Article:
Bernard Place, who is leading the health brief of the project, added that a solution would be found but stressed that site selection would not be revisited.
He made the comments after Environment Minister Steve Luce rejected the plans for the £466 million scheme following recommendations made by independent planning inspector Philip Staddon, who carried out a public inquiry into the proposals.
The size of the proposed building, along with the fact it was not in keeping with St Helier’s skyline, were core reasons why the application was refused.
Mr Place said the decision was ‘naturally disappointing’ but added that the project team now had a set of guidelines to work to which would enable it to come up with a solution such as setting a new, larger footprint for the building. He added that the scheme was not back to square one, as during the design process several different blueprints had been discussed.
He said: ‘This allows us to re-visit and look at some opportunities that we couldn’t get on to the smaller site.
‘The number one condition to the development of the new hospital is to be able to run the general hospital safely while construction is occurring. What we need to do is hold onto that core principle while looking at whether we can have a different footprint.
‘Whatever the solution is we will find it.’
Mr Place said there were no plans to look at alternative sites and added that the report from Mr Staddon and Deputy Luce comments ‘provide us with guidelines that we didn’t have on Monday’.
He added that the team needed to time to discuss and draw up a response to the planning report and that this might take some time. However, he said this would have no effect on the overall delivery of the hospital.
‘Nothing in that report changes the end goal,’ he said. ‘There are two years before a main contractor will put a spade in the ground.’
Meanwhile, Dr Simon Chapman, a clinical consultant within the Emergency Department, said he was confident that a new hospital could be built to the required specifications while running health services alongside a building site.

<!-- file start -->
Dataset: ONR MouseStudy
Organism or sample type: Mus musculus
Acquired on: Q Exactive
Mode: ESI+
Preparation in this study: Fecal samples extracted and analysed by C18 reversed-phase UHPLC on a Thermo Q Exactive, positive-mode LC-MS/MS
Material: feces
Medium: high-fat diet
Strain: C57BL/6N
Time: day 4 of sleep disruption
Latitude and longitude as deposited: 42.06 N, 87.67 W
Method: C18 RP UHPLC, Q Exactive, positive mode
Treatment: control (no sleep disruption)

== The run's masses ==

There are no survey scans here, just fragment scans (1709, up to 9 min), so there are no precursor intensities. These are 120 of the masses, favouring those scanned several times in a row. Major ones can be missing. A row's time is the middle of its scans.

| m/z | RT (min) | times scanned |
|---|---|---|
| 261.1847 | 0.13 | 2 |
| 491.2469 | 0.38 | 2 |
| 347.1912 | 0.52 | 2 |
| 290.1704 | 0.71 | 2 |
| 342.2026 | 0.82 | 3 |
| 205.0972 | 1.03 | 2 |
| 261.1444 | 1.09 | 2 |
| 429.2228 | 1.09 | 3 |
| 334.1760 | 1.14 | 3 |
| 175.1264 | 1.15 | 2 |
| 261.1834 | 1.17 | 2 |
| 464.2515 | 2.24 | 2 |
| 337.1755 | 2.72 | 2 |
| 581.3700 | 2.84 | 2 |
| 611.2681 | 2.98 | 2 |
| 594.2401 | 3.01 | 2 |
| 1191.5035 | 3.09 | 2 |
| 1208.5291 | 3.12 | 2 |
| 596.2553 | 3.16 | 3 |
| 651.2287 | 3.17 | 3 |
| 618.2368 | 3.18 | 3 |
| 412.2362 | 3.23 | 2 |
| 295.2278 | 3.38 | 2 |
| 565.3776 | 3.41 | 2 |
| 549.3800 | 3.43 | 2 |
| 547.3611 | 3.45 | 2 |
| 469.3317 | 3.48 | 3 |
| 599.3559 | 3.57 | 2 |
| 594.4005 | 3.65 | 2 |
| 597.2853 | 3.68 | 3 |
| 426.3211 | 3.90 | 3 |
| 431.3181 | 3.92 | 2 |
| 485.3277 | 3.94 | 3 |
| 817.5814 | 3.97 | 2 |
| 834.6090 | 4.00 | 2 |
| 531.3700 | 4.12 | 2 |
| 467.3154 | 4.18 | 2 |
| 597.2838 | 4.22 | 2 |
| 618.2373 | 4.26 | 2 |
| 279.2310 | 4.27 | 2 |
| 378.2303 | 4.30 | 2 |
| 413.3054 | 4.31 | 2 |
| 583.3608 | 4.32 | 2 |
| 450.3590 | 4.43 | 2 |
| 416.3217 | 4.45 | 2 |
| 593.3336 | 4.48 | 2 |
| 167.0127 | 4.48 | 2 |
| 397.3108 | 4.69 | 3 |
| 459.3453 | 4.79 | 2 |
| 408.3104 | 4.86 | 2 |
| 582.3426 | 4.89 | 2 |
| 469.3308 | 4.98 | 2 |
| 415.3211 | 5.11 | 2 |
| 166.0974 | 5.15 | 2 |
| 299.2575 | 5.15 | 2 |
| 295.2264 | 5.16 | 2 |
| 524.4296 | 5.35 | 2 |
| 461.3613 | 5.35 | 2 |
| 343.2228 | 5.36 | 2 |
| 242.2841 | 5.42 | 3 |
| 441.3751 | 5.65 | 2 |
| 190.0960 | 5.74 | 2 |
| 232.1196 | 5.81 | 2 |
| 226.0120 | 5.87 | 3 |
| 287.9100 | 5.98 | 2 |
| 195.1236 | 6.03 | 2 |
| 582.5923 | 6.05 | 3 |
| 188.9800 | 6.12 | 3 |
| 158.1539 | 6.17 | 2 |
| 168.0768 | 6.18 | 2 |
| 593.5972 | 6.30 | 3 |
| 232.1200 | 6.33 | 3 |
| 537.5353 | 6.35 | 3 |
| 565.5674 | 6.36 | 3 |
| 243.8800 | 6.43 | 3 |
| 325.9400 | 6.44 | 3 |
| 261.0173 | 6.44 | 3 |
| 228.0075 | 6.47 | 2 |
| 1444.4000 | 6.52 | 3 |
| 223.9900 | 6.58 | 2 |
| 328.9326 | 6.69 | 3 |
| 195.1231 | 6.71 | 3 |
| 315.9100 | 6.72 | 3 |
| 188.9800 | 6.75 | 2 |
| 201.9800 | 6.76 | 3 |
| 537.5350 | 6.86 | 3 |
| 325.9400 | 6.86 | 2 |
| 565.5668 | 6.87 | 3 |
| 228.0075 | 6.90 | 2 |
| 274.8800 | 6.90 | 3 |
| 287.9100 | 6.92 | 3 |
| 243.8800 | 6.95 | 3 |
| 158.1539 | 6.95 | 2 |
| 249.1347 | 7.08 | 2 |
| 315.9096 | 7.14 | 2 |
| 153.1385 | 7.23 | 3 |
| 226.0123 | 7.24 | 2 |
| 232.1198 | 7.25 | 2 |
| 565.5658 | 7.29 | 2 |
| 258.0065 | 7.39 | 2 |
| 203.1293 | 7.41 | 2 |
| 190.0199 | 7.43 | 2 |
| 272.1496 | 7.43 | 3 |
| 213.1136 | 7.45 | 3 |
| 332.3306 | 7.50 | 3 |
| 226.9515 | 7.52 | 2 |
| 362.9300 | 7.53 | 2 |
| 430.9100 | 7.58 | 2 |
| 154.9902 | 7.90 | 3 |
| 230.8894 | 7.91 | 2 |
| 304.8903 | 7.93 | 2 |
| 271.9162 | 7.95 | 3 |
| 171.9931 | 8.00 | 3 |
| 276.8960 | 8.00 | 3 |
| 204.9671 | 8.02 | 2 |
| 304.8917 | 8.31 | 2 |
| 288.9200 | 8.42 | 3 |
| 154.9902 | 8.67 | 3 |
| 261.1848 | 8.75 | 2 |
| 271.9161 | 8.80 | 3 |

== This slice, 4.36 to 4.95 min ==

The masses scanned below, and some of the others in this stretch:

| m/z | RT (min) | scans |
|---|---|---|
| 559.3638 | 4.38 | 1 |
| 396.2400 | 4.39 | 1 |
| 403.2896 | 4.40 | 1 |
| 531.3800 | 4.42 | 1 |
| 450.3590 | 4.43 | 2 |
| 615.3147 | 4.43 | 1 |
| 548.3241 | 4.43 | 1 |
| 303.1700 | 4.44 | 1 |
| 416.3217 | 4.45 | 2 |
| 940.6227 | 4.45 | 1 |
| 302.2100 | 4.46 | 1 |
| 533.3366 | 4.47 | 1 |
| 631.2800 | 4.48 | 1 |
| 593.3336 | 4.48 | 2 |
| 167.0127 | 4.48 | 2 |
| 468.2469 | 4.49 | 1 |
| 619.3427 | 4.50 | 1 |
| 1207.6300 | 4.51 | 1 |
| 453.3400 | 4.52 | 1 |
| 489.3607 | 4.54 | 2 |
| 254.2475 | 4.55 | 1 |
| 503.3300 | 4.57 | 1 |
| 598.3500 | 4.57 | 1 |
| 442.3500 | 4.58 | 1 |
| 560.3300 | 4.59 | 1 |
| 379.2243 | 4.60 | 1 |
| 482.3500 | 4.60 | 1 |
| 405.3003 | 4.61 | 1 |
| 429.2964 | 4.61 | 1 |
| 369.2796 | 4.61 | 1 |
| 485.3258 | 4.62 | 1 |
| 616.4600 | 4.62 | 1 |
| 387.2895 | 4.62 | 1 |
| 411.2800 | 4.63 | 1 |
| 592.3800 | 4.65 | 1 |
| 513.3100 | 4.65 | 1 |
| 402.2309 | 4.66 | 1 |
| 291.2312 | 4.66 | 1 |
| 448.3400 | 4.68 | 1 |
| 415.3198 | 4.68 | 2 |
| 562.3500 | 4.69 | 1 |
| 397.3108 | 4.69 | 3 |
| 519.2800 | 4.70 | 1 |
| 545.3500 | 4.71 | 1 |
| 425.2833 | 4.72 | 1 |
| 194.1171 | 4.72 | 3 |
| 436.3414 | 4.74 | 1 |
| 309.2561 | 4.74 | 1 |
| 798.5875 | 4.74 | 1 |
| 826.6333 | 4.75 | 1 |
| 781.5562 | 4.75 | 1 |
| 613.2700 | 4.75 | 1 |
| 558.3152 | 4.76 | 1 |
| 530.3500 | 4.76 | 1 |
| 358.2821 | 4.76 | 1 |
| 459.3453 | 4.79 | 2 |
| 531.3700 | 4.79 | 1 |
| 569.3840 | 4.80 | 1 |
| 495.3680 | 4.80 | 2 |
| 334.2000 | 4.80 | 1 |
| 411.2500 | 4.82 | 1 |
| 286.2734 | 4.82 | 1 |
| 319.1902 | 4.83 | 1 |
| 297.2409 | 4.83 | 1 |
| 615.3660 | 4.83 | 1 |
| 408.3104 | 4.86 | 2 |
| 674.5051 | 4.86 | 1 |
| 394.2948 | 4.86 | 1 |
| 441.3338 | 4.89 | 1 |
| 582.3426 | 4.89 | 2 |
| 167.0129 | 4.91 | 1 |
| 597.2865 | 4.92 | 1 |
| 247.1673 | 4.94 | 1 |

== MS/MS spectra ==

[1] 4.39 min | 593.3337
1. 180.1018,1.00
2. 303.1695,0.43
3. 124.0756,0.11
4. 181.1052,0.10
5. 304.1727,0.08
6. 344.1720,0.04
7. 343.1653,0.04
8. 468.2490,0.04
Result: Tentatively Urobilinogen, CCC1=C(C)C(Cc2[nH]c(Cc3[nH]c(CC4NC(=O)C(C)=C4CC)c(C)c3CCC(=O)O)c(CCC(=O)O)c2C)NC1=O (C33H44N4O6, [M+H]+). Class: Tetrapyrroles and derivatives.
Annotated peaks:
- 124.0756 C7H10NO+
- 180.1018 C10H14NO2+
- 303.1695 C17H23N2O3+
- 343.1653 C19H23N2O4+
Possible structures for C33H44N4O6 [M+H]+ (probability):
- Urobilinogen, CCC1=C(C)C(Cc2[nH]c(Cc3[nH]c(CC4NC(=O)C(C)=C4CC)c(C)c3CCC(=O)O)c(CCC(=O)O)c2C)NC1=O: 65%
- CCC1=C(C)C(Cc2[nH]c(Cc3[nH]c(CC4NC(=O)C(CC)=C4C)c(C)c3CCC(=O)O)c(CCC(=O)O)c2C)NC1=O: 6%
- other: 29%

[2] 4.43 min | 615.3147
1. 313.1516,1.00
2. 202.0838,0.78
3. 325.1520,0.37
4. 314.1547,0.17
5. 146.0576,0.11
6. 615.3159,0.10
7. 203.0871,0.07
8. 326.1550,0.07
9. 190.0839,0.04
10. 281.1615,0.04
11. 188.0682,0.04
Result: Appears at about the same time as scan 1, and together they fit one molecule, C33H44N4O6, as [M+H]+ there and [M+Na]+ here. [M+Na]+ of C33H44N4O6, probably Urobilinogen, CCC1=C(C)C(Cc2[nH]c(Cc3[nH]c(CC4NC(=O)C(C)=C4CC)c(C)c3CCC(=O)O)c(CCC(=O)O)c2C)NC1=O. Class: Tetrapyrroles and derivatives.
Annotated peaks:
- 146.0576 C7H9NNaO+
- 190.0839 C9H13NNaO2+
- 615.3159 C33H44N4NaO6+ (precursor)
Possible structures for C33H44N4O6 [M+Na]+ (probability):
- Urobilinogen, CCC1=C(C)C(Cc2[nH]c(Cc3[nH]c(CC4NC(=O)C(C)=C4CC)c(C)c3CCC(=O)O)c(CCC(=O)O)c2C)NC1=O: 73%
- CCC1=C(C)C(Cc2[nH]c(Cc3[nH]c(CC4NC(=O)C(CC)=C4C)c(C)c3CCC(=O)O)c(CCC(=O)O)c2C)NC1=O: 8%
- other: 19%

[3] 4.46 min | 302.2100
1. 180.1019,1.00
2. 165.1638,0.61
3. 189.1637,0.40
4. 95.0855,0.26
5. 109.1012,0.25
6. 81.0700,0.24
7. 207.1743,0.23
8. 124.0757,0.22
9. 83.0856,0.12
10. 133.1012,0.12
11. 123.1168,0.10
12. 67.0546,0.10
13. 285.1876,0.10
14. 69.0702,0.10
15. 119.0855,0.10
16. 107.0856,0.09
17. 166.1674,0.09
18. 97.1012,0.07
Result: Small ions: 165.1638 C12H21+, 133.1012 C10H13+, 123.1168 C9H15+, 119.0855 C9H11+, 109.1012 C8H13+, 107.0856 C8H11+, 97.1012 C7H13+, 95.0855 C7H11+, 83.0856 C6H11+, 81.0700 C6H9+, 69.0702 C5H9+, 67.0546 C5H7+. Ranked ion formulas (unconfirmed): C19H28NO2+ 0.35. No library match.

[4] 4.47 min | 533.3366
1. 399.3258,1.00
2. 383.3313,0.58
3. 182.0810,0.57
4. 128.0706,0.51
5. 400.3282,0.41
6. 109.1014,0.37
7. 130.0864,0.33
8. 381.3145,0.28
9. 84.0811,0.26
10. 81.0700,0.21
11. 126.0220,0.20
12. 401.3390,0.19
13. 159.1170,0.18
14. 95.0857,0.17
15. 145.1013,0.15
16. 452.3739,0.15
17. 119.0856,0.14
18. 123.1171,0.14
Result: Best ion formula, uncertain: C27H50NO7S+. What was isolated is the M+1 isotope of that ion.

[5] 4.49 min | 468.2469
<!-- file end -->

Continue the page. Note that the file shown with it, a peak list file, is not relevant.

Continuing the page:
He said: ‘We initially had worries with regard to that but we are more than happy with the consultations that have been undertaken to say that a hospital can be built adjacent to a hospital site.
‘The design teams and clinicians pride ourselves on trying to problem solve – none of us are thinking this is unsolvable. It just needs a little bit of time to work it through.’
He added that he did not feel there would be scope to reduce the amount of floorspace and warned that any significant delays in the project could result in major problems for hospital staff because of the deteriorating condition of the current hospital.
‘We are inhibited by a design that was fit for purpose when it was constructed but things have moved on,’ he said. ‘If we are looking at a long-term regeneration process, then that will impact on what we can do. There is probably a five-or-so-year window that can be managed but if we start getting lengthy delays and start looking at ten years, then that is going to be problematic.
‘As residents, we are all concerned about what it looks like – we would like it to be sympathetic to the skyline like anybody else.
‘But, this Island needs a new hospital – fundamentally we are concerned about what it looks like inside.’